The Smart Approach to Food Allergies at Camp
February 29, 2012
The Shaka Smart Basketball Camp takes food allergies seriously.
Eddie Benion, VCU’s assistant athletic director for sports medicine, said he is the point person for all medical and health needs during the camp. If a child has a food allergy, parents should inform him, as well as specify what the allergy is on the camp’s written forms and provide medication to the camp.
“I sit at the scorer’s table and watch all of the campers,” said Benion, who has worked at all levels of athletics from youth sports to professional teams. “I’m trained on using the EpiPen and have used it several times in my career.”
The camp also has a plan in place in case an emergency situation arises because of a food allergy, Benion said. “I’m the one who responds and assesses the situation.”
If medication needs to be administered, Benion will do so since he keeps all of the medicine with him. If there is indeed an emergency, he’ll call 9-1-1. “It depends on the situation. I’ll handle it and then tell the parent,” he said.
That is exactly the approach Anne-Marie Irani, M.D. recommends. Dr. Irani heads the division of pediatric allergy and immunology at Children’s Hospital of Richmond at VCU.
“Camp staff members should educate themselves about signs and symptoms of an allergic reaction, as well as be trained in the administration of EpiPen,” said Dr. Irani, referring to the prefilled needle people with food allergies carry that can reverse dangerous reactions. “In addition, they should be knowledgeable about the importance of not offering food to the child with food allergy. These children should bring their own lunch and snacks. An allergen-free area should be provided at the table where the food-allergic child eats.”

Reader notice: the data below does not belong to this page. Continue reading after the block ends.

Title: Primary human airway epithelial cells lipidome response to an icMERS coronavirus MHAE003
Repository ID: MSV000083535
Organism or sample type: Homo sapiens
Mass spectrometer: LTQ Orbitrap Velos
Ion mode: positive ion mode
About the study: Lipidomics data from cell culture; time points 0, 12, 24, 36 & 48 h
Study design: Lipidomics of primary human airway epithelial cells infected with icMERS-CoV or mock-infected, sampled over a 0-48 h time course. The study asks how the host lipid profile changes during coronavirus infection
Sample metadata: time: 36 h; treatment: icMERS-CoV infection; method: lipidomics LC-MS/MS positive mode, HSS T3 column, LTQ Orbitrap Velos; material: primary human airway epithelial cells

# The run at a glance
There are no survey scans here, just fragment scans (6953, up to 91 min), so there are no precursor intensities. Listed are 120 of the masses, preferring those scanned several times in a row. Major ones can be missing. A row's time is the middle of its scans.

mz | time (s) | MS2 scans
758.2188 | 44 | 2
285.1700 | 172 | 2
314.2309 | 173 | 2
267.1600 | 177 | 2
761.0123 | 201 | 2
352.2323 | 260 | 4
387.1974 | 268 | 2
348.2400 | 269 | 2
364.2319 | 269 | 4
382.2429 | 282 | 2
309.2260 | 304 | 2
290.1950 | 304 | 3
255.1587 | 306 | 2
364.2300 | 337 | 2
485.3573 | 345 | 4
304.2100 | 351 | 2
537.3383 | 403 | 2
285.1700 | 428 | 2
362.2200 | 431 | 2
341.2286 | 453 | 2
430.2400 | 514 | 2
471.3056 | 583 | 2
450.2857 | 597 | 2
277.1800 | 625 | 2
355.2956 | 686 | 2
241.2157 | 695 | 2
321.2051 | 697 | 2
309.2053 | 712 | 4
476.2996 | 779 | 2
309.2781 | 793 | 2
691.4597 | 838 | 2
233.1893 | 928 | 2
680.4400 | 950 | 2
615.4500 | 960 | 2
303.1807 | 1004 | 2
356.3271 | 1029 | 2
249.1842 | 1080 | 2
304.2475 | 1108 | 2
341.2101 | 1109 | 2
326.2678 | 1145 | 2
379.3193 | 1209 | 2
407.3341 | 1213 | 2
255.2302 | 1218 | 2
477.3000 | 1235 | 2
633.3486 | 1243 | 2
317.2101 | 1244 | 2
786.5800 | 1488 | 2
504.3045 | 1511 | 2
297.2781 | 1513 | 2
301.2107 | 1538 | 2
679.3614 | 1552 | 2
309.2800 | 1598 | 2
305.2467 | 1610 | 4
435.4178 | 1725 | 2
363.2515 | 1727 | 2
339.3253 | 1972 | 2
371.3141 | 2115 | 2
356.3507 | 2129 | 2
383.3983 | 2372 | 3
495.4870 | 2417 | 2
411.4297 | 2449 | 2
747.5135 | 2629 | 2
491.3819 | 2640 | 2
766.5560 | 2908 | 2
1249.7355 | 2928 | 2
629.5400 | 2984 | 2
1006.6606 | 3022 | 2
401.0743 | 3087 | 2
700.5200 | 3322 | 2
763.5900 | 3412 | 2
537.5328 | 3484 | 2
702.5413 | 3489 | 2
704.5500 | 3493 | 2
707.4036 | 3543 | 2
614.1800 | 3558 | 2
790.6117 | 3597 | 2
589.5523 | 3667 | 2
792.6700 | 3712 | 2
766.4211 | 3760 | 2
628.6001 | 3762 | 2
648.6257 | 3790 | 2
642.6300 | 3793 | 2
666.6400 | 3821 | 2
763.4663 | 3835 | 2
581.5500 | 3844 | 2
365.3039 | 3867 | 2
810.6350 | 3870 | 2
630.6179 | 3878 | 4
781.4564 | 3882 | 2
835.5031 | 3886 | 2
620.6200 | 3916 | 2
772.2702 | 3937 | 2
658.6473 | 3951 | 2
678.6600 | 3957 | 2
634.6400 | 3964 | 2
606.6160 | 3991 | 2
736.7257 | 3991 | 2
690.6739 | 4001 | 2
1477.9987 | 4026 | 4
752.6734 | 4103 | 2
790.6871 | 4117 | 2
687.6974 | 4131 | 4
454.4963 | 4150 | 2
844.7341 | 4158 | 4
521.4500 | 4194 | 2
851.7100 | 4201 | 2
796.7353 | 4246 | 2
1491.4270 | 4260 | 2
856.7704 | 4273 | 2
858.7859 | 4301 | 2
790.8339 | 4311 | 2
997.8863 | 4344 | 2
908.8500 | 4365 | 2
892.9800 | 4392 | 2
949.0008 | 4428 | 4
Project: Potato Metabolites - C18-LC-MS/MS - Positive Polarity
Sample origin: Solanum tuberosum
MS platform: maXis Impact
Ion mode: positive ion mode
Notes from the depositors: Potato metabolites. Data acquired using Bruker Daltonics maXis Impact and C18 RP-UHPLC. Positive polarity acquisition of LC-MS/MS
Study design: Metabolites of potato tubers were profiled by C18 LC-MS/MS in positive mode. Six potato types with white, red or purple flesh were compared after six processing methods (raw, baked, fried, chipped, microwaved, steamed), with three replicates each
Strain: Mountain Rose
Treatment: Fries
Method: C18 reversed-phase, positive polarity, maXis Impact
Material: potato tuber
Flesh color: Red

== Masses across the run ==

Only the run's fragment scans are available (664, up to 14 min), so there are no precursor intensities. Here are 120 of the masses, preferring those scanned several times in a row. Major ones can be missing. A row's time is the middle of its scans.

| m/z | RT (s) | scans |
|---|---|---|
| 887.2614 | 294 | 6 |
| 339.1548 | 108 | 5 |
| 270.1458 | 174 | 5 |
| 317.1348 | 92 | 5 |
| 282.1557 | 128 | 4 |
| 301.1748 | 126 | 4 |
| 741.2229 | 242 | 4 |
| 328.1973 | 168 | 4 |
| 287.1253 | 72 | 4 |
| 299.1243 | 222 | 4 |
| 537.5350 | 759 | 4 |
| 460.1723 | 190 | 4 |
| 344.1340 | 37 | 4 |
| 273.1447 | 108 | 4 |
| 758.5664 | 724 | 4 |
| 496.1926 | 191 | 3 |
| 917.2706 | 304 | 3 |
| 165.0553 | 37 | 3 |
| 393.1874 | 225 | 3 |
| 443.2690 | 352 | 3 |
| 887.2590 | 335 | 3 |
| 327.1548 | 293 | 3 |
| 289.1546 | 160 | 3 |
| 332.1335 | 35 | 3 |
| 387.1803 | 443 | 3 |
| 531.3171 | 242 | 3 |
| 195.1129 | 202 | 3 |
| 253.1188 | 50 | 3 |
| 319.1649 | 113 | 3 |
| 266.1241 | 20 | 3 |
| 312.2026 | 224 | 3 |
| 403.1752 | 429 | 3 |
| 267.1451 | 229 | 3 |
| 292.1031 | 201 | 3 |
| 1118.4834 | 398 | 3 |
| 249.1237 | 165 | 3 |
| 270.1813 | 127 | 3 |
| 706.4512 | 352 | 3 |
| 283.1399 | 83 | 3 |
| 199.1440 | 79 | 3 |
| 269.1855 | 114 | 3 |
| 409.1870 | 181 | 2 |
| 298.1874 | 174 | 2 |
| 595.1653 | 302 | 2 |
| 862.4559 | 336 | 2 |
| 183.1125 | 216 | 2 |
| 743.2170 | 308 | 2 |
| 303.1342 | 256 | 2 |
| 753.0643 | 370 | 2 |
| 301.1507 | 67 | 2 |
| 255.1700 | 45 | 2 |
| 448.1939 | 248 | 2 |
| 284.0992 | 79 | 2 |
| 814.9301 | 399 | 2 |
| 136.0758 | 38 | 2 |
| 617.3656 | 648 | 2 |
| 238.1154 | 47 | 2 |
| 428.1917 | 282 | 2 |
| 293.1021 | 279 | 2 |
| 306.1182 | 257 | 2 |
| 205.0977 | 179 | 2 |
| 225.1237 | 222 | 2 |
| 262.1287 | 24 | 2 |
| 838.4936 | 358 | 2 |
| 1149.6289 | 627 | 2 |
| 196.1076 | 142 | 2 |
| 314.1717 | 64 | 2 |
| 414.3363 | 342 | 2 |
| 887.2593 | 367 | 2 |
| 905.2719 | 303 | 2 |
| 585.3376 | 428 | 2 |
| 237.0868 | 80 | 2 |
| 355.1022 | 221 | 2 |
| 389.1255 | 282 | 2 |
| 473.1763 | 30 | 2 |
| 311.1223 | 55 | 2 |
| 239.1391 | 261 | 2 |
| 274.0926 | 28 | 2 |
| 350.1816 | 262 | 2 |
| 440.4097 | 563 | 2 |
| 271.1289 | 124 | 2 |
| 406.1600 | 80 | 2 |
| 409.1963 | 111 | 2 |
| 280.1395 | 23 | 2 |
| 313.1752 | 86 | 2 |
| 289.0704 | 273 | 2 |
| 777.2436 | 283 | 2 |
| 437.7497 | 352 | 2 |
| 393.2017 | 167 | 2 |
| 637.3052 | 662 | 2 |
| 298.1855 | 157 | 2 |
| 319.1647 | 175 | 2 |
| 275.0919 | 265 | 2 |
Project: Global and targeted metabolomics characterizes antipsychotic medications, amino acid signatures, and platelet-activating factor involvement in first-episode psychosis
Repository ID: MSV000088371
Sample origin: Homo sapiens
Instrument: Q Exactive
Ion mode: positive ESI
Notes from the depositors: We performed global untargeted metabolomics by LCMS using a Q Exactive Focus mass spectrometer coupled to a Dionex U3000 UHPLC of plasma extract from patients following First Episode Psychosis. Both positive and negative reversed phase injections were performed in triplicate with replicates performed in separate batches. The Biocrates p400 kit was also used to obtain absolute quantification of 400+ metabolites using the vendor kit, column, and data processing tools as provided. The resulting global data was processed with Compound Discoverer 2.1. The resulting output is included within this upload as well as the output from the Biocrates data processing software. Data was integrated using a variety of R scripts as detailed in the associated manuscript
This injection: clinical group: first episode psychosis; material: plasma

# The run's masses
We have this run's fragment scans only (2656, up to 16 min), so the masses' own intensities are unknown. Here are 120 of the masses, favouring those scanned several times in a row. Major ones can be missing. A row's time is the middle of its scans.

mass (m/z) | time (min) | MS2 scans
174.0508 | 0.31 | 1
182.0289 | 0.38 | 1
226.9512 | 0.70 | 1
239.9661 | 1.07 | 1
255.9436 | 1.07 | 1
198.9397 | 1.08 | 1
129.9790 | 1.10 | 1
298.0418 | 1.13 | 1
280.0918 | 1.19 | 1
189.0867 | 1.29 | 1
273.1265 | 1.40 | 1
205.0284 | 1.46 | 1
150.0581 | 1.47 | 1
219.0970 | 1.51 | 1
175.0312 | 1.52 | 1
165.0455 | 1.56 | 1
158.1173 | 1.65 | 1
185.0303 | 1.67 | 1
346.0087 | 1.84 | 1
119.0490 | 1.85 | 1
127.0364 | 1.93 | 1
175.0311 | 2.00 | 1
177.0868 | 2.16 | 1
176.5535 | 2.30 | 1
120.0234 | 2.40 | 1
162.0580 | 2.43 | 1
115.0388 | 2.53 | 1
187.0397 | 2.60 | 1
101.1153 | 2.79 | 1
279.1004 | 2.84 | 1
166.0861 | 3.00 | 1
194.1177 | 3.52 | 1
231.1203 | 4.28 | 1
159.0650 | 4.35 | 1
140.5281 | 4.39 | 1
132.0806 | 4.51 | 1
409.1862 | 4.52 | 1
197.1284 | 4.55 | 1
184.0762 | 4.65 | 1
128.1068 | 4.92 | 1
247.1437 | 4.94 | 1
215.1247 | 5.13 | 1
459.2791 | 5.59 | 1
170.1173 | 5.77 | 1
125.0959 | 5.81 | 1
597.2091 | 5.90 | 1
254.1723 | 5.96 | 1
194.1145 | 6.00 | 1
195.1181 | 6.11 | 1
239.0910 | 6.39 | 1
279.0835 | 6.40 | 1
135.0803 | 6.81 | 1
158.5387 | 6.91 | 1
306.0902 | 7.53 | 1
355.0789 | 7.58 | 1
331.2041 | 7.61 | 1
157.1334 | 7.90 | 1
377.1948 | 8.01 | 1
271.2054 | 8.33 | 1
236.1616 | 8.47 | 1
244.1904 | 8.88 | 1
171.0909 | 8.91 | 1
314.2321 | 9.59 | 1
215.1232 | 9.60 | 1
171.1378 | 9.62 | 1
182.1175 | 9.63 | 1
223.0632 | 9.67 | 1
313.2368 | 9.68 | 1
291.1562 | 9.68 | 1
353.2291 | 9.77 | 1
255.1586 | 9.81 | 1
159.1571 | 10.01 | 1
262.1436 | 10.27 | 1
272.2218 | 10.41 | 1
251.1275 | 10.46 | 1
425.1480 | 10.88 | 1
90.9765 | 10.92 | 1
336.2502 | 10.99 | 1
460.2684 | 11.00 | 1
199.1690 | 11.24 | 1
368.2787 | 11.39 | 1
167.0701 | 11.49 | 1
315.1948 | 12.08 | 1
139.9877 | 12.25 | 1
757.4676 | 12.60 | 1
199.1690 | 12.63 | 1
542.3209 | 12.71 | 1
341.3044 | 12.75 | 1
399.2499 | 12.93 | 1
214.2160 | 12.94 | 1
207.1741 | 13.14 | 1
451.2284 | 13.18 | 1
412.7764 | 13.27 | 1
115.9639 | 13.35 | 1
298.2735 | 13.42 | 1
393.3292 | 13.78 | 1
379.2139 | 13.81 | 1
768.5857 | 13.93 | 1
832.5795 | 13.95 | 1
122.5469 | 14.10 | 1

Medical bracelets for children with food allergies is a good idea Dr. Irani said, but it shouldn’t be mandatory. “Some of the older children may feel self-conscious,” she said.
Benion said children with food allergies should also be aware of the allergies and be able to let others know why they can’t eat certain things. All children attending the Shaka Smart Basketball Camp should know not to share foods and to support those who do have allergies.
For more information on how food allergies are handled at the Shaka Smart Basketball Camp, check out this article: Food Allergies and Camp–A Recipe for Success.
Download a Food Allergy Action Plan for use at camps, school or other activities.
Also, the Food Allergy & Anaphylaxis Network, www.foodallergy.org, has great resources for parents.